BOSTON. — Boston -- Old Joe was just another cartoon character when he immigrated here from European ads. He ended up in the hands of consultants and message marketers who decided he was the candidate to grab the hearts, minds and lungs of Americans.
Soon, his name recognition became the envy of the entire field of competitors. Among certain segments of the population today, Old Joe Camel is as well known as Mickey Mouse. Why, 91.3 percent of 6-year-olds not only know Old Joe, but what he stands for. That's more than can be said for Old George Bush.
Joe's image is fixed in the public mind as a Smooth Character. He is known far and wide for shooting pool, scuba diving and, of course, smoking.
He also has an acknowledged sex appeal. There is first and foremost his, uh, nose, prominently displayed, or dare I say hung, on thousands of billboards. Then there are the girls who surround him at the Oasis, and the T-shirts, and the promotion of Hump Day.
But now, despite all the efforts of campaign consultants and media experts, the Camel Cigarettes candidate may finally have met his match. This week, the surgeon general, Antonia Novello, along with the American Medical Association, called on RJR Nabisco to dump the dromedary. And they asked magazines and retailers to ban the cartoon cigarette pusher from their premises.
The opposition has finally proved that Old Joe's campaign message is directed at citizens too young to smoke. A growing body of research shows that this commercial creature has been deliberately directed by his handlers to get children sold on smoking. He's working the underage nicotine beat.
An assortment of studies in last December's Journal of the American Medical Association showed that Old Joe was extremely effective in delivering his $75 million-a-year message. Young children found the cartoon more appealing than adults did and they acted on it. Camel's share of the illegal children's cigarette market jumped from 0.5 percent to 32.8 percent in three years.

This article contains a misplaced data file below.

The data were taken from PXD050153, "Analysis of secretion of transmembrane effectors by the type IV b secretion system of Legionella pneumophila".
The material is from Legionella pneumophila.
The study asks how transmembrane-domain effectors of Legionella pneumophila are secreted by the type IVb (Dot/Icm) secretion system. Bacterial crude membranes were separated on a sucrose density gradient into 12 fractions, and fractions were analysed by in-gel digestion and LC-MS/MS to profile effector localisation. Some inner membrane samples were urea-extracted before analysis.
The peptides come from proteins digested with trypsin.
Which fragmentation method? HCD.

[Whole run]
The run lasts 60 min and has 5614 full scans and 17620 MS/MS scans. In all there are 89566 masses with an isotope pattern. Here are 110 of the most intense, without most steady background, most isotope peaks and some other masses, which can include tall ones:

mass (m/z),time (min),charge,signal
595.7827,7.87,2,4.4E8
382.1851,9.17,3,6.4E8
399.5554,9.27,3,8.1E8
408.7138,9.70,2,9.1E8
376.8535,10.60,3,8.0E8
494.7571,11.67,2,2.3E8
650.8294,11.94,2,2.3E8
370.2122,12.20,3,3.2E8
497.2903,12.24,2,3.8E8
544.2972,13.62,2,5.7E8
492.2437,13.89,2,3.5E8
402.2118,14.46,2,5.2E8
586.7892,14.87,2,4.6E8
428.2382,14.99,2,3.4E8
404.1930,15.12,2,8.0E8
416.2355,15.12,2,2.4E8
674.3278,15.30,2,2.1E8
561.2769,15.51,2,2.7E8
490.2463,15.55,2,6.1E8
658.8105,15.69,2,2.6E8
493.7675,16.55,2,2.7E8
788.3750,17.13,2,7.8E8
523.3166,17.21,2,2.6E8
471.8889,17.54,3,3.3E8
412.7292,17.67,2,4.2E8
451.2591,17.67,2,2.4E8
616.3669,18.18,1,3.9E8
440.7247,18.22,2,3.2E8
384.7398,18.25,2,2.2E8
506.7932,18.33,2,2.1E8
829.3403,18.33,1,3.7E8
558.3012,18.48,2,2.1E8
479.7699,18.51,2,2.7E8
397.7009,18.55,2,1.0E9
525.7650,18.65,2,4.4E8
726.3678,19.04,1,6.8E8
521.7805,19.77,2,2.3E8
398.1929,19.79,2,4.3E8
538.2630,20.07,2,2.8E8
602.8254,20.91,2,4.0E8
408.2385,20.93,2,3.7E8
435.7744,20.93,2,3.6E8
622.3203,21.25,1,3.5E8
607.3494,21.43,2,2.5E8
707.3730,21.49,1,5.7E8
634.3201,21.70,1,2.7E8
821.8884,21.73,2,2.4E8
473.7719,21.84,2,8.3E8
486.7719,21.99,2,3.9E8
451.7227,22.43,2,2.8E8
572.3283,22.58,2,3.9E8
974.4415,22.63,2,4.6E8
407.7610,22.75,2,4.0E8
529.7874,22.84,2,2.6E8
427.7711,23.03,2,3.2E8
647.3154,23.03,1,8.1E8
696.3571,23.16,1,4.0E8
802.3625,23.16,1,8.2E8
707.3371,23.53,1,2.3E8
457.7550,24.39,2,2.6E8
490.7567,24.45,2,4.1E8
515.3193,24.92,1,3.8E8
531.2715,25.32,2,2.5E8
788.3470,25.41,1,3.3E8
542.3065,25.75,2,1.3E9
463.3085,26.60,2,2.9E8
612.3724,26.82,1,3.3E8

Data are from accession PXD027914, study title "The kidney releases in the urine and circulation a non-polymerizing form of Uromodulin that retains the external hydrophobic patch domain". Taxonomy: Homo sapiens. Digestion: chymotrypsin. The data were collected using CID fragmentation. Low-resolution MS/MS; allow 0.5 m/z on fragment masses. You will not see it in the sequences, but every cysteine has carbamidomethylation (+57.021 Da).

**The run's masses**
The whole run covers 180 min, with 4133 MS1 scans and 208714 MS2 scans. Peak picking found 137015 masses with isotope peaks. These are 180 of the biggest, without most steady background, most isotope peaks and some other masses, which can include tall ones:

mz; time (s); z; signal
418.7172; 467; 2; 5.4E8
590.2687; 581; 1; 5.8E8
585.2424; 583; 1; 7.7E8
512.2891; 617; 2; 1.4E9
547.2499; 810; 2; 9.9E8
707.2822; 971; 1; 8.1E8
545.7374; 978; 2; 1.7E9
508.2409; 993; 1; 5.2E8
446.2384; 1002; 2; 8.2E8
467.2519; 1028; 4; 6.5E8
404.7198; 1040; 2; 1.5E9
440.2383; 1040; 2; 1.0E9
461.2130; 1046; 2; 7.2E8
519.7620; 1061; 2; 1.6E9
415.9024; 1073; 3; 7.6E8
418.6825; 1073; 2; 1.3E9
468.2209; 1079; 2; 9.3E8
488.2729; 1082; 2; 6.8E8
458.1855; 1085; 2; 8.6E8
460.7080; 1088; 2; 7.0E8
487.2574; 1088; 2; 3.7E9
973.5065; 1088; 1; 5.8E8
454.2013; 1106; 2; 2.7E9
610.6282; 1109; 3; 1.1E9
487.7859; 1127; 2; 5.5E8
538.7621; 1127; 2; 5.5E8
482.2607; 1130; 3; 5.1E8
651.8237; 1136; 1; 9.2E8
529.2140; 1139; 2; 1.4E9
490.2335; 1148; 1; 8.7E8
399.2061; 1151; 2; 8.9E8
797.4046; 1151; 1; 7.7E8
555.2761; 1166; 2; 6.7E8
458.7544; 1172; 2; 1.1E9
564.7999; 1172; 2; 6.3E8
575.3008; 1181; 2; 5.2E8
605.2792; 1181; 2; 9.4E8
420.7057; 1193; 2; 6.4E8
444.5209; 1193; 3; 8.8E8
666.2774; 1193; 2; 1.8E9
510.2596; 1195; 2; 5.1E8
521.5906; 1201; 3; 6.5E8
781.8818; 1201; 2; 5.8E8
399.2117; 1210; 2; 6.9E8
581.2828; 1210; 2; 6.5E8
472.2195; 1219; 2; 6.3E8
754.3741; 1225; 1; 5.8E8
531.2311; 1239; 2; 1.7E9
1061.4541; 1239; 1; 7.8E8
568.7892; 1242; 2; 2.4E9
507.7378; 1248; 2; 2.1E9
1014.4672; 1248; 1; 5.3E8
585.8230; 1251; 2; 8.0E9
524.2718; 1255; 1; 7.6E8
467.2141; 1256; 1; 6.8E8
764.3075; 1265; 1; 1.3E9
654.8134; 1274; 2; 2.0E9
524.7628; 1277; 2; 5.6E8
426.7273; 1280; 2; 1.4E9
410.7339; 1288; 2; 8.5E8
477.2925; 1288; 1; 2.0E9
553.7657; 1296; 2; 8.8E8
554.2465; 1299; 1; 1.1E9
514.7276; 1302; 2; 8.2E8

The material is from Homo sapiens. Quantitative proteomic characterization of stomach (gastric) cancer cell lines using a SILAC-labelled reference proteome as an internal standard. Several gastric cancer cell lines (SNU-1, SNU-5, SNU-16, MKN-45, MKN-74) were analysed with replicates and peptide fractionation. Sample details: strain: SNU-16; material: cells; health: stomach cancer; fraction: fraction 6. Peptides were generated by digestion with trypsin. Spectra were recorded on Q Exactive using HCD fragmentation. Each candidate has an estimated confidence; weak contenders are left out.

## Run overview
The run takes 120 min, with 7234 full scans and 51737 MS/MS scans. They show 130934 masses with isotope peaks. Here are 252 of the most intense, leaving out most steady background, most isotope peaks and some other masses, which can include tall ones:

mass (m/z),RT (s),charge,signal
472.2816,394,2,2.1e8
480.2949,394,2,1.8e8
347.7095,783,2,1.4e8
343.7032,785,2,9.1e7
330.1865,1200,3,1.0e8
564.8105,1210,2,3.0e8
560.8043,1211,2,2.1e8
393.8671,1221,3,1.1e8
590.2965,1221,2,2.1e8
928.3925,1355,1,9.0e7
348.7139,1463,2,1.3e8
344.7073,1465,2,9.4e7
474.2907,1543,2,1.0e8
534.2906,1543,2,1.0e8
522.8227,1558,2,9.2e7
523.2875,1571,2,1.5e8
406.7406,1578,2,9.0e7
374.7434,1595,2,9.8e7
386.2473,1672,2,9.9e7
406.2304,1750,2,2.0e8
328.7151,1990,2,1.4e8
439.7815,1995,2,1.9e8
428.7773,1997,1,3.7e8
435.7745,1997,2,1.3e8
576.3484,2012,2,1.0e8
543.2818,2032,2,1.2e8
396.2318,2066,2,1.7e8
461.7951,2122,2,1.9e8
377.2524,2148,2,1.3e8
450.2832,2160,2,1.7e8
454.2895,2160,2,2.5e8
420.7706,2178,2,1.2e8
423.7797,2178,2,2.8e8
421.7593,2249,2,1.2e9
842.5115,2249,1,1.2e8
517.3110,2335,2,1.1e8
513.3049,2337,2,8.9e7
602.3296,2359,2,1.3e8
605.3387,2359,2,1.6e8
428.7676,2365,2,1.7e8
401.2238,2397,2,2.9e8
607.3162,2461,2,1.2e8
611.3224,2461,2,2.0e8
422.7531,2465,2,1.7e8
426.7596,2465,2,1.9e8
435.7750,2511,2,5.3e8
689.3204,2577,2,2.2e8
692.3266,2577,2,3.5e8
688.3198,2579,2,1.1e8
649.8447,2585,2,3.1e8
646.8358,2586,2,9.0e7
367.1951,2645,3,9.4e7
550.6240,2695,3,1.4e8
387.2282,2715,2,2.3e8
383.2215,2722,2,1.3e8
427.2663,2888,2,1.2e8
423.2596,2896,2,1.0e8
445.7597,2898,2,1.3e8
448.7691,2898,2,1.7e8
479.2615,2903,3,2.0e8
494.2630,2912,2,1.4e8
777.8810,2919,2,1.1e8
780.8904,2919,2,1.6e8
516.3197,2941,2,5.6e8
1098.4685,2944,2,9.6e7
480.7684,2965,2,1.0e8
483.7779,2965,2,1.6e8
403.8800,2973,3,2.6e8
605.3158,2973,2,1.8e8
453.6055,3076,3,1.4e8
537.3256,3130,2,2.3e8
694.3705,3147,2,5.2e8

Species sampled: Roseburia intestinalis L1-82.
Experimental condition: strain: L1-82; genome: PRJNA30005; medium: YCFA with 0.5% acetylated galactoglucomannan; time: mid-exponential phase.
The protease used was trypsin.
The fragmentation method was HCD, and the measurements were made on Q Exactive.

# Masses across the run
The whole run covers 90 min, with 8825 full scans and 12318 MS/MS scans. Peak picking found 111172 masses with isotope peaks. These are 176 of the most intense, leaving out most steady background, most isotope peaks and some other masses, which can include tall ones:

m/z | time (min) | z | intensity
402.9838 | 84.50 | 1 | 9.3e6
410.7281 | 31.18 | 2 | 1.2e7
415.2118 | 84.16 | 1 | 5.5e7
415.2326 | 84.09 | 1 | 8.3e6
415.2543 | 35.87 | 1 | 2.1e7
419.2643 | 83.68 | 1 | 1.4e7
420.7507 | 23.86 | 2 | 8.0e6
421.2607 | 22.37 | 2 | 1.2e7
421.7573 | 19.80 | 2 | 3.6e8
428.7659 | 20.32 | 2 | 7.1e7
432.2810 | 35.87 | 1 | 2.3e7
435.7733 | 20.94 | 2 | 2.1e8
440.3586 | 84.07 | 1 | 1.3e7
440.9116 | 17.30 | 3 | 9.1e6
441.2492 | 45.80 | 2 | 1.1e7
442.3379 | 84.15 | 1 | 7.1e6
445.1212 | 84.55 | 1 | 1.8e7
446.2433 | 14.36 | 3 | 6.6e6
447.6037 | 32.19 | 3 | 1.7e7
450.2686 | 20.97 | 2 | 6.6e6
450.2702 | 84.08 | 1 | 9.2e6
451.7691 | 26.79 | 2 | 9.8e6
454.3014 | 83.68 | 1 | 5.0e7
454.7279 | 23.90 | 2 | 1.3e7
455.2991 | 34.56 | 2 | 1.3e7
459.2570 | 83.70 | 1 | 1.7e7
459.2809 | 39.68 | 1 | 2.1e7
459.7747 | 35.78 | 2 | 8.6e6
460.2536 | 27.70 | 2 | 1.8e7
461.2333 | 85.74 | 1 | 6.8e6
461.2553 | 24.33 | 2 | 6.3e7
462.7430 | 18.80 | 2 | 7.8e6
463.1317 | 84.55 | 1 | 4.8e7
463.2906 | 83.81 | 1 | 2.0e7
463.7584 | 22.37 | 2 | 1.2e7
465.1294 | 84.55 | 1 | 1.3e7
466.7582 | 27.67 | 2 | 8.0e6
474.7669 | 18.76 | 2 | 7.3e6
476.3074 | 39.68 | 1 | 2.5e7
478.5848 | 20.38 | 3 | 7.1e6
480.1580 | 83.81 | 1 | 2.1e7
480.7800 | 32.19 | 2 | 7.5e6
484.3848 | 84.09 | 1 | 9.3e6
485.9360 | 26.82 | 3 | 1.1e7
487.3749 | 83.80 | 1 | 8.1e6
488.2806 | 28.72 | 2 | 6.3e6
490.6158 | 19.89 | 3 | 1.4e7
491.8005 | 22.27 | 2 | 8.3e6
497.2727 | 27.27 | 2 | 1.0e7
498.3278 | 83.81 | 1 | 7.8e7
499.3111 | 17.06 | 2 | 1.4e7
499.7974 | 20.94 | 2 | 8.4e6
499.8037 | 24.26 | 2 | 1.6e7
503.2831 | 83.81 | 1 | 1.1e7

The cigarette makers, who make your average politician look like a paragon of straight-talking virtue, insist there's no proof that advertising leads to smoking among children. They advertise merely to increase their share of the adult market.
But you do the math. In any given year only some 10 percent of smokers switch brands, while 2 million quit -- 400,000 of them quit the hard way, by dying from tobacco-related illness. About 90 percent of the people who smoke started before they were 20 years old. The only source of new customers is kids.
The Camel campaign is so blatant, so pernicious a pitch to hook the young that even Advertising Age editorialized against the ads. But it has to be that blatant and that pernicious before a public made passive by smoking reacts.
The last time enough ire was raised to throw the cigarette rascals out was in 1990 when RJR test-marketed a cigarette targeted directly at African-American lungs. ''Uptown'' went down.
In fairness, Marlboro Man is not far behind the front-runner Old Joe in his pitch for the kiddie vote. The assorted ads associating slimness and smoking may do as much damage to teen-age girls the Smooth Character.
Cigarettes remain the renegade of the American system. Lethal but legal, lawful but unregulated.
If cigarettes were invented today, they'd never get on the market. But because they are on the market, we can't get them off without creating a huge underground of lawbreaking addicts. Tobacco is exempt from every federal health and safety act. The surgeon general can only ask RJR to give Joe the heave and use moral suasion against the magazine ad directors.
The only way to reduce the enormous health risks of smoking is to encourage quitting and discourage starting. But every year some 1.8 million Americans start smoking. Which brings us back to the tobacco industry's $3.6 billion-a-year ad budget -- enough money to send any cartoon figure to the White House.
My own view is that cigarette advertising is intrinsically false except for the little rectangles carrying the Surgeon General's warnings. But the worst of the pitchmen are those who stick their noses under the children's tent. So we begin with candidate Camel.
If the issue of the year is character, Old Joe is the first to go.
8, Ellen Goodman is a syndicated columnist.